Most cities in the US are warming at twice the rate of the outlying rural areas and the planet as a whole. While an individual heat wave event may be responsible for the majority of warming in an urban area at a given time, a phenomenon called the urban heat island effect may exacerbate the warming and play a role in additional heat-related mortality, an increase in tropospheric ozone, economic losses that can total in the billions of dollars from excess energy consumption, and environmental degradation of our urban environment.
Urban heat islands (UHIs) occur when urban and suburban areas experience elevated temperatures relative to their rural surroundings because of differences in vegetation cover, buildings and other development, and infrastructure (Fig. 1 and 2).
This difference in temperature is proportional to the size of the city and can be in excess of 2.5-5.5°C (5-10°F) during the daytime and as much as 11°C (20°F) at night. In megacities (cities with a population exceeding 10 million people) like Tokyo, the urban heat island effect may contribute to daytime temperatures that are more than 11°C (20°F) warmer than their rural surroundings.
Few who live in heavily developed urban centers would dispute the presence of UHIs. In fact, the dominating influence of UHIs can even be seen in National Weather Service watch/warning products as shown in Figure 3.
When discussing UHIs it is important to distinguish between surface and atmospheric UHIs.
Surface UHIs represent the surface temperature of exposed objects like roofs, pavement, and lawns. For example, pavement might have surface temperatures 30-55°C (50-100°F) warmer than the air temperature. They are present both in the daytime and nighttime, although they are strongest during the day. Shaded objects have lower surface temperatures. The urban temperature image in Figure 1 is measuring the surface urban heat island effect.
Atmospheric UHIs are determined by comparing the temperature of the air between urban and rural areas. Atmospheric UHIs are weak or absent during the daytime and strongest at night or early in the morning due to the delayed release of heat from the urban infrastructure. This can have important consequences for individuals seeking nighttime relief during heat wave events. Atmospheric UHIs can be further subdivided into canopy layer UHIs and boundary layer UHIs. Canopy layer UHIs use air temperature in the layer of air where humans exist and includes the layer of air from the surface to the tops of trees and rooftops. Boundary layer UHIs use air temperature in the layer of air from the tops of trees and rooftops up to a point where the urban environment no longer influences the atmosphere. This typically extends no higher than 1.5 km (1 mi) up in the atmosphere. Figure 2 depicts a canopy layer UHI taken from sheltered air temperature stations 1-2 meters above the ground. In general, canopy layer UHIs are most commonly referred to when discussing the effects of cities on development of UHIs.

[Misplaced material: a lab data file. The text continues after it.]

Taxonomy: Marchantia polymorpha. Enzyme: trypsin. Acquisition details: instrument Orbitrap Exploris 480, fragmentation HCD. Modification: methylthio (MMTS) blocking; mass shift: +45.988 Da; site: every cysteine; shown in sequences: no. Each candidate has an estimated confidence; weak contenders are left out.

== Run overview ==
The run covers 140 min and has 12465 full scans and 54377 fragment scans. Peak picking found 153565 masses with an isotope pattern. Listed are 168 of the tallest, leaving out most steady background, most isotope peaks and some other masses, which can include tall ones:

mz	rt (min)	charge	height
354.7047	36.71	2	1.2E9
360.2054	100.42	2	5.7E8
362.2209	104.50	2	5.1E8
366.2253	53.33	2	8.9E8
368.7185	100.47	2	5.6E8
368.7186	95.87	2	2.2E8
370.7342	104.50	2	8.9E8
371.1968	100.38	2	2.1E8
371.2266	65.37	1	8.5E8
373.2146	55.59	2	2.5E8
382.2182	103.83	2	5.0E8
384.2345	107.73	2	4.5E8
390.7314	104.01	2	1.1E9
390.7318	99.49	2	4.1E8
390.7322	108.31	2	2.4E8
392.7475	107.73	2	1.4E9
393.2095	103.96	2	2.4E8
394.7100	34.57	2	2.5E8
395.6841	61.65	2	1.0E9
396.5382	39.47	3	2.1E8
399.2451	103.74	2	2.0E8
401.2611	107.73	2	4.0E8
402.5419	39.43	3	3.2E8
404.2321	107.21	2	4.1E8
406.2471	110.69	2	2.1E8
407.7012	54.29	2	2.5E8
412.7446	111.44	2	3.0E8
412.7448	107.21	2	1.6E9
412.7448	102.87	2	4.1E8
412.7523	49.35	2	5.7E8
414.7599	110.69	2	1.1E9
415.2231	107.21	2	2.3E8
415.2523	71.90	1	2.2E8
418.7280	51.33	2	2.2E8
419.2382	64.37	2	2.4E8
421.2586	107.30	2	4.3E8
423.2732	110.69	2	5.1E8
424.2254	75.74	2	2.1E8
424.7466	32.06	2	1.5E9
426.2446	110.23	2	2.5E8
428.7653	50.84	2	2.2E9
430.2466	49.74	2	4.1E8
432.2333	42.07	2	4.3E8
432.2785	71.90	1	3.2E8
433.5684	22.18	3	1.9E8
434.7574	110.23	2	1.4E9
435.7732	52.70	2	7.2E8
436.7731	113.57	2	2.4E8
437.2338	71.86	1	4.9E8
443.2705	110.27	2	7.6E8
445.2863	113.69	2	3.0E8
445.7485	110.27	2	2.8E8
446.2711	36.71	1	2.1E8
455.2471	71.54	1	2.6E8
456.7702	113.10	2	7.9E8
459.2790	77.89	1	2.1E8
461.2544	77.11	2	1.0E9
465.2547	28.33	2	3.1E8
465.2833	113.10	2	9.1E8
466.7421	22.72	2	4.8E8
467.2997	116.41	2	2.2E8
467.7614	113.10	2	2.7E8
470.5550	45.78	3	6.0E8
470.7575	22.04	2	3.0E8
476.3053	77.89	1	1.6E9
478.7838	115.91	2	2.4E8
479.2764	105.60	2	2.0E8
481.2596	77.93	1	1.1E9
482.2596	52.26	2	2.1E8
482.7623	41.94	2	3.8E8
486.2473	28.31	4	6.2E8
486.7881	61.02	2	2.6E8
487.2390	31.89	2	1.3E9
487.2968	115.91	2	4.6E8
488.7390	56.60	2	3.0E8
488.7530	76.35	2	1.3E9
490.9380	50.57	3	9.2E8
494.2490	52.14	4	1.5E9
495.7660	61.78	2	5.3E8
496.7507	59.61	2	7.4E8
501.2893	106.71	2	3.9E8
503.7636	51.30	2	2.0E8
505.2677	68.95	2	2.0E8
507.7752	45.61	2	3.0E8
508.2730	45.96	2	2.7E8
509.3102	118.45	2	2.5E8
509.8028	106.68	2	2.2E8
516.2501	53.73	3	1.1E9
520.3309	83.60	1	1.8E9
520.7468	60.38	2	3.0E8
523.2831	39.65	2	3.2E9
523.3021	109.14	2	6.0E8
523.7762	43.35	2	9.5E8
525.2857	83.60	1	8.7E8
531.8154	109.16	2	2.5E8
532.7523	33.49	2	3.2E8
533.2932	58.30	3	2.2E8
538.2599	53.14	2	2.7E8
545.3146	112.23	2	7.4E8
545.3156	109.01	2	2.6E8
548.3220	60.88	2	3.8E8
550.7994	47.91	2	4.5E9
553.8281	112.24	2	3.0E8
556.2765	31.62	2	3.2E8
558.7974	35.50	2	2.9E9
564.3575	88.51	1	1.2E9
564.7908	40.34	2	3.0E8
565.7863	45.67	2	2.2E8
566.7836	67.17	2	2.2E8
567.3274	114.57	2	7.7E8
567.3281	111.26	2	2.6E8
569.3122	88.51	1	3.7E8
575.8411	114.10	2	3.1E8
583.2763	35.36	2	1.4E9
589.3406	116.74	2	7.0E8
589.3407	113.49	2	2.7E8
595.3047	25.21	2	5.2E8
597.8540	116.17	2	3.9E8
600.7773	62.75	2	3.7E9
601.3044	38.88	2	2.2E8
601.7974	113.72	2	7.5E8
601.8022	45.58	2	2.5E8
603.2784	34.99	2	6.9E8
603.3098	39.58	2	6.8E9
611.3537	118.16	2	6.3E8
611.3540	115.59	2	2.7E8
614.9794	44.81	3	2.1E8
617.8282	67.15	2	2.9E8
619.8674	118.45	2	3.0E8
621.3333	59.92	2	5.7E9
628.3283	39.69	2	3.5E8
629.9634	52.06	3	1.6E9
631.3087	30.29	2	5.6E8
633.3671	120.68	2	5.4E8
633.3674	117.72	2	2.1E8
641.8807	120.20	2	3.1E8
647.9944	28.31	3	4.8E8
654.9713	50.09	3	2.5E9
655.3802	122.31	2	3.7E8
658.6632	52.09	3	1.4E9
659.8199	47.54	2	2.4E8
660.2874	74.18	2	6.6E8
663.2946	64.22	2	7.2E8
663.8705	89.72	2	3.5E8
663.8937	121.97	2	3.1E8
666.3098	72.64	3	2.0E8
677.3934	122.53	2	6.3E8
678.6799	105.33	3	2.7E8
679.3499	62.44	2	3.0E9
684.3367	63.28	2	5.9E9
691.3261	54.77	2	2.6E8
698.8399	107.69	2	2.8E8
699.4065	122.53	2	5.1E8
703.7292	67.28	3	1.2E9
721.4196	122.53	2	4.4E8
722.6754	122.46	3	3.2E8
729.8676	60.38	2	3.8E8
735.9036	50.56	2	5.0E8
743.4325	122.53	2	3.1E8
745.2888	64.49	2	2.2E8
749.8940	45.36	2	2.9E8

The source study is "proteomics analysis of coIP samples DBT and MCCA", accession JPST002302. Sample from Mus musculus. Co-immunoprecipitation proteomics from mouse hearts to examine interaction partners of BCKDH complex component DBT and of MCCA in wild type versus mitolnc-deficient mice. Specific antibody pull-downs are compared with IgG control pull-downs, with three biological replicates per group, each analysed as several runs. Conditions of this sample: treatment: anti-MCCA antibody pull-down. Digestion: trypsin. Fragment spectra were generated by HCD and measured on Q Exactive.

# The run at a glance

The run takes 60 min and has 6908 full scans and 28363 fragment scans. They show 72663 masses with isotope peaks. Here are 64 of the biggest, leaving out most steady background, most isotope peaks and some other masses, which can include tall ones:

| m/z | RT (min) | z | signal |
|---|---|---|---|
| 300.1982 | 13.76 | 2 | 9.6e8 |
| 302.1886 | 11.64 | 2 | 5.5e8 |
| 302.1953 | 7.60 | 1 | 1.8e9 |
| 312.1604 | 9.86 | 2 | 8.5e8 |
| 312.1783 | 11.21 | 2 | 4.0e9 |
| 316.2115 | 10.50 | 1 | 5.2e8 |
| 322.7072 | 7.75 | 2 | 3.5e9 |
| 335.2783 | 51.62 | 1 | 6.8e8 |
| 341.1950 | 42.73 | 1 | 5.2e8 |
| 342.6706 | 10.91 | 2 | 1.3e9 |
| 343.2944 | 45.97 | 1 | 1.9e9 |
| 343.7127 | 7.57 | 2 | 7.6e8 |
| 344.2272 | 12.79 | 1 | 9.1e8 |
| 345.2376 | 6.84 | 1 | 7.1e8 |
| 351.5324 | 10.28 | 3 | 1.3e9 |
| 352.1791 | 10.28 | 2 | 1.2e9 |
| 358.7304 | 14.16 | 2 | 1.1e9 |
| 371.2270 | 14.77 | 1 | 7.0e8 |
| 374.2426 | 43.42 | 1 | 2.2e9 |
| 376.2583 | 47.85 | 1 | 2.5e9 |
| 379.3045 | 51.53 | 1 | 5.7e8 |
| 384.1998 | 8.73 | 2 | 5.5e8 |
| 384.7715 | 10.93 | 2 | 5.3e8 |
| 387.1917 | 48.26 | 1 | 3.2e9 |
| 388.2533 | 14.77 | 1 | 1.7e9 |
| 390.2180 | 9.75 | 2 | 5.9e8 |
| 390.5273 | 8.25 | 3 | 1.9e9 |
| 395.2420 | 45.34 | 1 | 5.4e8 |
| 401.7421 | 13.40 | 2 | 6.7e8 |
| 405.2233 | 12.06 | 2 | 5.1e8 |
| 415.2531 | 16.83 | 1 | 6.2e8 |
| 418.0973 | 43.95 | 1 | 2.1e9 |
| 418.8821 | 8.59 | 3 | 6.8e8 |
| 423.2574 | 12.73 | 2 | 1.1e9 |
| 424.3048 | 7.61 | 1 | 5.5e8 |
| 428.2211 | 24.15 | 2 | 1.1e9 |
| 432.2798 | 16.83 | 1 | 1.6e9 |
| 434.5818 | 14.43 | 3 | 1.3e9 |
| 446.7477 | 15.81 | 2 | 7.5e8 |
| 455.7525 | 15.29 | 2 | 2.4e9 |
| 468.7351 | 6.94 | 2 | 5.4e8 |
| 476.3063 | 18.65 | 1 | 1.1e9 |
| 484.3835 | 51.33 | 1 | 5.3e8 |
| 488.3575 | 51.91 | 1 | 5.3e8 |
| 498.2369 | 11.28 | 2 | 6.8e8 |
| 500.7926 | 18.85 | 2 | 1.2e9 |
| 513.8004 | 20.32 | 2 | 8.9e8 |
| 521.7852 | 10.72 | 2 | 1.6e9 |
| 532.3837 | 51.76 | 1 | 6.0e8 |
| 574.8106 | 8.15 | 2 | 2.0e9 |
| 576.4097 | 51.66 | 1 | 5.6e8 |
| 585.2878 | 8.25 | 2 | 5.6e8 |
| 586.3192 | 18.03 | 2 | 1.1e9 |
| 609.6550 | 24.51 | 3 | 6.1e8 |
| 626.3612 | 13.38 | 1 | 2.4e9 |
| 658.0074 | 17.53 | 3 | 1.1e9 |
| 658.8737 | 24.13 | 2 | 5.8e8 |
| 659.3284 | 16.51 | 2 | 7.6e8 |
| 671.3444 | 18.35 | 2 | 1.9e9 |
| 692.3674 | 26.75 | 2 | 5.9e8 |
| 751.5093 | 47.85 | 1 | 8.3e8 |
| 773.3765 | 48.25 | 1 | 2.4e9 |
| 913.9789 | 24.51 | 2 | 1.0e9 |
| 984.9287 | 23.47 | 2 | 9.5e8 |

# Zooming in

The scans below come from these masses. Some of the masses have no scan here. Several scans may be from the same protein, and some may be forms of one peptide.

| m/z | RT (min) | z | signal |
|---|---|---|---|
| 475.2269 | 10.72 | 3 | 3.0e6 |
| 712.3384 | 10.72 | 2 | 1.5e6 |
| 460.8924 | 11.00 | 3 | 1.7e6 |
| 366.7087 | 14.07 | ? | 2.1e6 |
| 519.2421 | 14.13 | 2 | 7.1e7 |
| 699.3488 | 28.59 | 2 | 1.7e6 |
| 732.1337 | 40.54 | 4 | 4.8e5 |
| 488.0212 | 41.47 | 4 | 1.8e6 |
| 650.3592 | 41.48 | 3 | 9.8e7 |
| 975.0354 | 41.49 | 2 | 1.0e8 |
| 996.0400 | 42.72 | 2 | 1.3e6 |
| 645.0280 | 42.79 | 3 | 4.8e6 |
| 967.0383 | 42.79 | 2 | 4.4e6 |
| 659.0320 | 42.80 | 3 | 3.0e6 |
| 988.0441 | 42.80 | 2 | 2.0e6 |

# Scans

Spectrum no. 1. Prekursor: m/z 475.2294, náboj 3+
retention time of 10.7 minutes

Urban areas are typically warmer than their rural surroundings because of reduced vegetation cover and increased buildings, roads, and other infrastructure. In rural areas, the presence of trees and other types of vegetation provide shade and reduce air temperatures through evapotranspiration – a process by which water is either evaporated from the surface or released by plants during photosynthesis, thus dissipating heat through the phase change of water. In contrast, urban areas are often highly developed landscapes with less vegetation than their rural surroundings with dry and impervious surfaces that contribute little to no cooling through evapotranspiration. In addition, urban areas are warmer than their surroundings because materials used in the construction of buildings and infrastructure contribute to heat gain depending on how the sun’s energy is reflected, emitted, and absorbed. Dark rooftops and asphalt roadways have a low reflectivity and thus, absorb a large fraction of the sun’s energy incident on them whereas a white tile roof may reflect more radiation away and remain cooler.